Lipopolysaccharide (LPS) is the main inducer of shock and death in Gram-negative sepsis. Recent evidence suggests that LPS-induced signal transduction begins with CD14-mediated activation of 1 or more Toll-like receptors (TLRs). The lipid A analogues lipid IVa and Rhodobacter sphaeroides lipid A (RSLA) exhibit an uncommon species-specific pharmacology. Both compounds inhibit the effects of LPS in human cells but display LPS-mimetic activity in hamster cells. We transfected human TLR4 or human TLR2 into hamster fibroblasts to determine if either of these LPS signal transducers is responsible for the species-specific pharmacology. RSLA and lipid IVa strongly induced NF-κB activity and IL-6 release in Chinese hamster ovary fibroblasts expressing CD14 (CHO/CD14), but these compounds antagonized LPS antagonists in CHO/CD14 fibroblasts that overexpressed human TLR4. No such antagonism occurred in cells overexpressing human TLR2. We cloned TLR4 from hamster macrophages and found that human THP-1 cells expressing the hamster TLR4 responded to lipid IVa as an LPS mimetic, as if they were hamster in origin. Hence, cells heterologously overexpressing TLR4 from different species acquired a pharmacological phenotype with respect to recognition of lipid A substructures that corresponded to the species from which the TLR4 transgene originated. These data suggest that TLR4 is the central lipid A–recognition protein in the LPS receptor complex.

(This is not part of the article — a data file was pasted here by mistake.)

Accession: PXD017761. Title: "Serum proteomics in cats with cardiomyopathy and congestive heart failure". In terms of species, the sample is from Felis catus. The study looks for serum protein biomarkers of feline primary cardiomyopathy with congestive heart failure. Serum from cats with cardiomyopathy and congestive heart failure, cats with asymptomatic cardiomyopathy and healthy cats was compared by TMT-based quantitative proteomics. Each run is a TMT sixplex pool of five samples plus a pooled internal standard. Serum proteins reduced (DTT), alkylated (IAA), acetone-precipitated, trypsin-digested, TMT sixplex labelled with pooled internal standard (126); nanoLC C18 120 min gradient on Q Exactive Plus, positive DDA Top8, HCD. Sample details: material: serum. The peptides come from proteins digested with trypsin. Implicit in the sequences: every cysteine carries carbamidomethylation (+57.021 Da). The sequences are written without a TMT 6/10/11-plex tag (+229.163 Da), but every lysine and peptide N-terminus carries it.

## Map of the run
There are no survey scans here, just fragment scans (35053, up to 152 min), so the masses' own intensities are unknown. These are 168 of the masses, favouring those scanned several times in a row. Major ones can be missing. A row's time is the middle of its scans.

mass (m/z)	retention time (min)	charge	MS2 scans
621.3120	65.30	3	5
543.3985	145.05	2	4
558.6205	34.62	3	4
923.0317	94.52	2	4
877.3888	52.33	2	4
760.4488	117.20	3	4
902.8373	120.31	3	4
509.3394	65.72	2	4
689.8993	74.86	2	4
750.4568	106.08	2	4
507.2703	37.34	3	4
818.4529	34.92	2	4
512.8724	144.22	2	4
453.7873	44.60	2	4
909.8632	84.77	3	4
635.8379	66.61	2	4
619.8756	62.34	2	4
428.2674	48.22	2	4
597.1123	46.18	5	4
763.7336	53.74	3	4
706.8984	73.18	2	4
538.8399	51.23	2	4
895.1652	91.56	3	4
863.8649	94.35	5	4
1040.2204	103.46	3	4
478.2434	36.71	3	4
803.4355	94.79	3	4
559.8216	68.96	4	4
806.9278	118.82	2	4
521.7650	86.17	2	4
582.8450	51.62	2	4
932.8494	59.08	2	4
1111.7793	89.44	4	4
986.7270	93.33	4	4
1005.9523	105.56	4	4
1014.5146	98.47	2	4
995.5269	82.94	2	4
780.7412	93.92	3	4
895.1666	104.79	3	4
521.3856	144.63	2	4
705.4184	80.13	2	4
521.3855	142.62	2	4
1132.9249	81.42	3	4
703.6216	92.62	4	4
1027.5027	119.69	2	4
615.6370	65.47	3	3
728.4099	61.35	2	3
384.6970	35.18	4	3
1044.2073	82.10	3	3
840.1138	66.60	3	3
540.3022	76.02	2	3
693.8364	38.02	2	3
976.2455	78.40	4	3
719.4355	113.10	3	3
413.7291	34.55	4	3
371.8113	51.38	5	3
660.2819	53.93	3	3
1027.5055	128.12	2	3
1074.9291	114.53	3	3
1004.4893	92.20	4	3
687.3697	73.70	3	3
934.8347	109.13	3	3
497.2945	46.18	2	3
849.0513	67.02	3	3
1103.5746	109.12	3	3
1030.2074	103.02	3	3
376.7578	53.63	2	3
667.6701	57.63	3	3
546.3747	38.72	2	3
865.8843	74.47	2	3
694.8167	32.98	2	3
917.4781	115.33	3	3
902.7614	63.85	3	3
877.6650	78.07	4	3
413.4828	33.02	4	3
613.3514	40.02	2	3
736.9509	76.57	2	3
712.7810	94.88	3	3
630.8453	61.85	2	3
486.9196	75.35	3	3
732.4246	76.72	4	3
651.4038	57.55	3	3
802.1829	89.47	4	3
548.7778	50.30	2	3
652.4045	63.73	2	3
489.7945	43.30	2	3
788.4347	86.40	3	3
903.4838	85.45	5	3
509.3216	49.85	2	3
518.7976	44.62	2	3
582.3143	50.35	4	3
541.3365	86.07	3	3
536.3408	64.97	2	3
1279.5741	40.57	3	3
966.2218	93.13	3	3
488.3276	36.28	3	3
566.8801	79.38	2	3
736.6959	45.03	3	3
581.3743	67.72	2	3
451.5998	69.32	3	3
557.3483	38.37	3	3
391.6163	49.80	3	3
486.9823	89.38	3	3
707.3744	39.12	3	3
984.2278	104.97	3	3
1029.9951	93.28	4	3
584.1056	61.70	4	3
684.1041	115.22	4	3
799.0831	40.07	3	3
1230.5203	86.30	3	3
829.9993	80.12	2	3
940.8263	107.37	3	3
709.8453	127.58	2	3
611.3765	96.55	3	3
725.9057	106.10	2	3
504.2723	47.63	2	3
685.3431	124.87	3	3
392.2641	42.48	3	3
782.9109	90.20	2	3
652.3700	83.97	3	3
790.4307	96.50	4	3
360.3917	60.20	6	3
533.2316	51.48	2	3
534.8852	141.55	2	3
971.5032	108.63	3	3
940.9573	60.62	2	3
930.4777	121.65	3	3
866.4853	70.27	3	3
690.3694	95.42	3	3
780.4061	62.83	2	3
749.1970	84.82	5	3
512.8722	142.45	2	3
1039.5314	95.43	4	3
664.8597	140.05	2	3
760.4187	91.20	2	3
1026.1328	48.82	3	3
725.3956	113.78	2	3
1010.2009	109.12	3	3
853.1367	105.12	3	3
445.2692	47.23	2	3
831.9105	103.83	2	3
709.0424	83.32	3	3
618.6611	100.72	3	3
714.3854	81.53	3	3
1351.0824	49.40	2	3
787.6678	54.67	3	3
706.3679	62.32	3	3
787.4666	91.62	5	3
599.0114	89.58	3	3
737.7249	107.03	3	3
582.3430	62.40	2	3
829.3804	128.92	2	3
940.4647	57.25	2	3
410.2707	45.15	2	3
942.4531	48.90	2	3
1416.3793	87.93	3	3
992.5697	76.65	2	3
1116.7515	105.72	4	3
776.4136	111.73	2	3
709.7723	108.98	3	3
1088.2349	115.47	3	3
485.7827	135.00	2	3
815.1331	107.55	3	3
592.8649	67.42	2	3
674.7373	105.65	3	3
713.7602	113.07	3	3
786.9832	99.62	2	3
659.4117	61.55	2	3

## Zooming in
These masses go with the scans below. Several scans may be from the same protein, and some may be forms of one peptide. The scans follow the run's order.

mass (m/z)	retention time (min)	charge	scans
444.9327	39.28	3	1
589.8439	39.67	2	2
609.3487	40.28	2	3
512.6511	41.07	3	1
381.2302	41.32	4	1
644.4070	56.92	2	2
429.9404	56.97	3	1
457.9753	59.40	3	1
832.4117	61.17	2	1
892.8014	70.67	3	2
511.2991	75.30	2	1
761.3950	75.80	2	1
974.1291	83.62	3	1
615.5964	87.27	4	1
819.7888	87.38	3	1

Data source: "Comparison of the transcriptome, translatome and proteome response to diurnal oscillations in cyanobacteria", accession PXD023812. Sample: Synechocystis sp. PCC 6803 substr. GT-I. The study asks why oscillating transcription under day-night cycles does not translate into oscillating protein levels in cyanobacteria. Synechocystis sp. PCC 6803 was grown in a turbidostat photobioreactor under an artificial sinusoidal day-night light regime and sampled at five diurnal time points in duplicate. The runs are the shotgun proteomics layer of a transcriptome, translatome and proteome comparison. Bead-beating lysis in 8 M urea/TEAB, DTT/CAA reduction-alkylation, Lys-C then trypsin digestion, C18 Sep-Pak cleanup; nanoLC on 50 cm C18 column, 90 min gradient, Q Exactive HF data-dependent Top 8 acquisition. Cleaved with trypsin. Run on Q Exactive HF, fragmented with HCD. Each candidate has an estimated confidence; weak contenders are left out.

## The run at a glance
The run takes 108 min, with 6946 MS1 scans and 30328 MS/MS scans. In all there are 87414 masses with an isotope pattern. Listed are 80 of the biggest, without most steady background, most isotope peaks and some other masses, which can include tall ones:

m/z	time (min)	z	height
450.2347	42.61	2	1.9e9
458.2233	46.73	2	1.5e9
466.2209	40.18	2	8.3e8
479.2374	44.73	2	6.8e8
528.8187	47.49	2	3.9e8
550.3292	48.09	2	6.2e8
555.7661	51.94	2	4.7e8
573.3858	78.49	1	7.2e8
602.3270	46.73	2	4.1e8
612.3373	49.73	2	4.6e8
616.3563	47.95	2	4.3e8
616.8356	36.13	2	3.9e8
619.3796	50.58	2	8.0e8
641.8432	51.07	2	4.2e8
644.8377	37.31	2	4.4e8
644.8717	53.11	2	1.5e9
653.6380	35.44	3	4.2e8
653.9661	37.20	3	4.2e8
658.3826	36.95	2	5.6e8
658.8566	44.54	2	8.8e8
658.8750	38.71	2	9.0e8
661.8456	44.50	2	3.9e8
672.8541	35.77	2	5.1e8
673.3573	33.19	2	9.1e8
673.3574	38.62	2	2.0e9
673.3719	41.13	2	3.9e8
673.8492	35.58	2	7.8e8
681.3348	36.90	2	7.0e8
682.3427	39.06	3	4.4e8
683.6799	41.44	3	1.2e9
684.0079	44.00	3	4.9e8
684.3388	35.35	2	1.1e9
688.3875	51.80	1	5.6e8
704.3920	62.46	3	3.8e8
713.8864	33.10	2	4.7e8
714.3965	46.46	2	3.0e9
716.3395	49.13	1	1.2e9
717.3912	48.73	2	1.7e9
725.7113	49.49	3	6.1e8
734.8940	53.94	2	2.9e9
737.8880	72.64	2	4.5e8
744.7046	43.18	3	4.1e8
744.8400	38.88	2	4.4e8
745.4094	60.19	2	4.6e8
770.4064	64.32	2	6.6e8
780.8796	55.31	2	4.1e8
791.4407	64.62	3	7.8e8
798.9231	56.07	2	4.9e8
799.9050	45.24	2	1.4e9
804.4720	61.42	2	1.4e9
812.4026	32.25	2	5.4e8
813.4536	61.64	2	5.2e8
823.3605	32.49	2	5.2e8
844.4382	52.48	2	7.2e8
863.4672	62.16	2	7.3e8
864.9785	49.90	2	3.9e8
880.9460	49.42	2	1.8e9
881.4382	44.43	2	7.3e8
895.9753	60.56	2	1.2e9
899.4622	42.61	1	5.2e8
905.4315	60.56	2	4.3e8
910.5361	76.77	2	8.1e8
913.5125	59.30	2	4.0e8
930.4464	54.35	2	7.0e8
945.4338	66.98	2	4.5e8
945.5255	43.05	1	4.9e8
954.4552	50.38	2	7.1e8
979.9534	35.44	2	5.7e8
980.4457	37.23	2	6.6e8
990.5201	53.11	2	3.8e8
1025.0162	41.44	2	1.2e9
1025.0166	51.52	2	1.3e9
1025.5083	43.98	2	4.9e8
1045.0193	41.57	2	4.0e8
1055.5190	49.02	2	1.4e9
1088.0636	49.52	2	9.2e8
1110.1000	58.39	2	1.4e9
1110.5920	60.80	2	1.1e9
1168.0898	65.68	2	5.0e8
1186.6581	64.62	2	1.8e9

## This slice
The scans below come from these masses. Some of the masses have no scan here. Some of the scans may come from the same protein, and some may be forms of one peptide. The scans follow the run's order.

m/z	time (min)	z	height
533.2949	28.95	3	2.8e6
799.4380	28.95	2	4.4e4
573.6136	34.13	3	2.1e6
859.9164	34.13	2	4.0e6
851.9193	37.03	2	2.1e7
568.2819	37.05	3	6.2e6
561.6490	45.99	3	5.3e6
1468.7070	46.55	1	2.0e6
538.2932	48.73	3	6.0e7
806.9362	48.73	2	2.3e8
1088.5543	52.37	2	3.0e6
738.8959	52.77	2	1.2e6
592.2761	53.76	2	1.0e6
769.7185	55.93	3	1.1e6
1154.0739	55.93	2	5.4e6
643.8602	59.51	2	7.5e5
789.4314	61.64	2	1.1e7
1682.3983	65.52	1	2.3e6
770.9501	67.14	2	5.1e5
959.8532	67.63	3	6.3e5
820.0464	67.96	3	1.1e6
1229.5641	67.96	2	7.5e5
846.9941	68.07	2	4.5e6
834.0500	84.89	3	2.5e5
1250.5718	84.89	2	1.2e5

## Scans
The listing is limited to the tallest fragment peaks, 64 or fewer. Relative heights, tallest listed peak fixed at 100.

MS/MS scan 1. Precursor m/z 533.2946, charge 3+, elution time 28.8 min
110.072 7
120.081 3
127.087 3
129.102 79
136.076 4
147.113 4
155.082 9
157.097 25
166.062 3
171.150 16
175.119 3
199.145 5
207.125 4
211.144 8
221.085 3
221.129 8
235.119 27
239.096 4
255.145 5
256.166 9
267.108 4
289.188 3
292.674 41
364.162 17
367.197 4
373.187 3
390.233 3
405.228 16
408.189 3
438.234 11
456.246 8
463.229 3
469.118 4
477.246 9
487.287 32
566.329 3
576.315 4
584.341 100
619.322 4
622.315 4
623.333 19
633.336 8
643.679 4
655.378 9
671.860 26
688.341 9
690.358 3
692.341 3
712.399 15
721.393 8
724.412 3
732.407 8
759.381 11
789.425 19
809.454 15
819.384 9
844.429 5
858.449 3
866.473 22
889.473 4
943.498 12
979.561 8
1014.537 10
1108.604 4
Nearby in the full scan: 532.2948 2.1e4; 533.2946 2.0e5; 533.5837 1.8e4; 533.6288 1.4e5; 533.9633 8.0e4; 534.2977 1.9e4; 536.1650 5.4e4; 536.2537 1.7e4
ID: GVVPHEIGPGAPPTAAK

Egil Lien, Terry K. Means, Holger Heine, Atsutoshi Yoshimura, Shoichi Kusumoto, Koichi Fukase, Matthew J. Fenton, Masato Oikawa, Nilofer Qureshi, Brian Monks, Robert W. Finberg, Robin R. Ingalls, Douglas T. Golenbock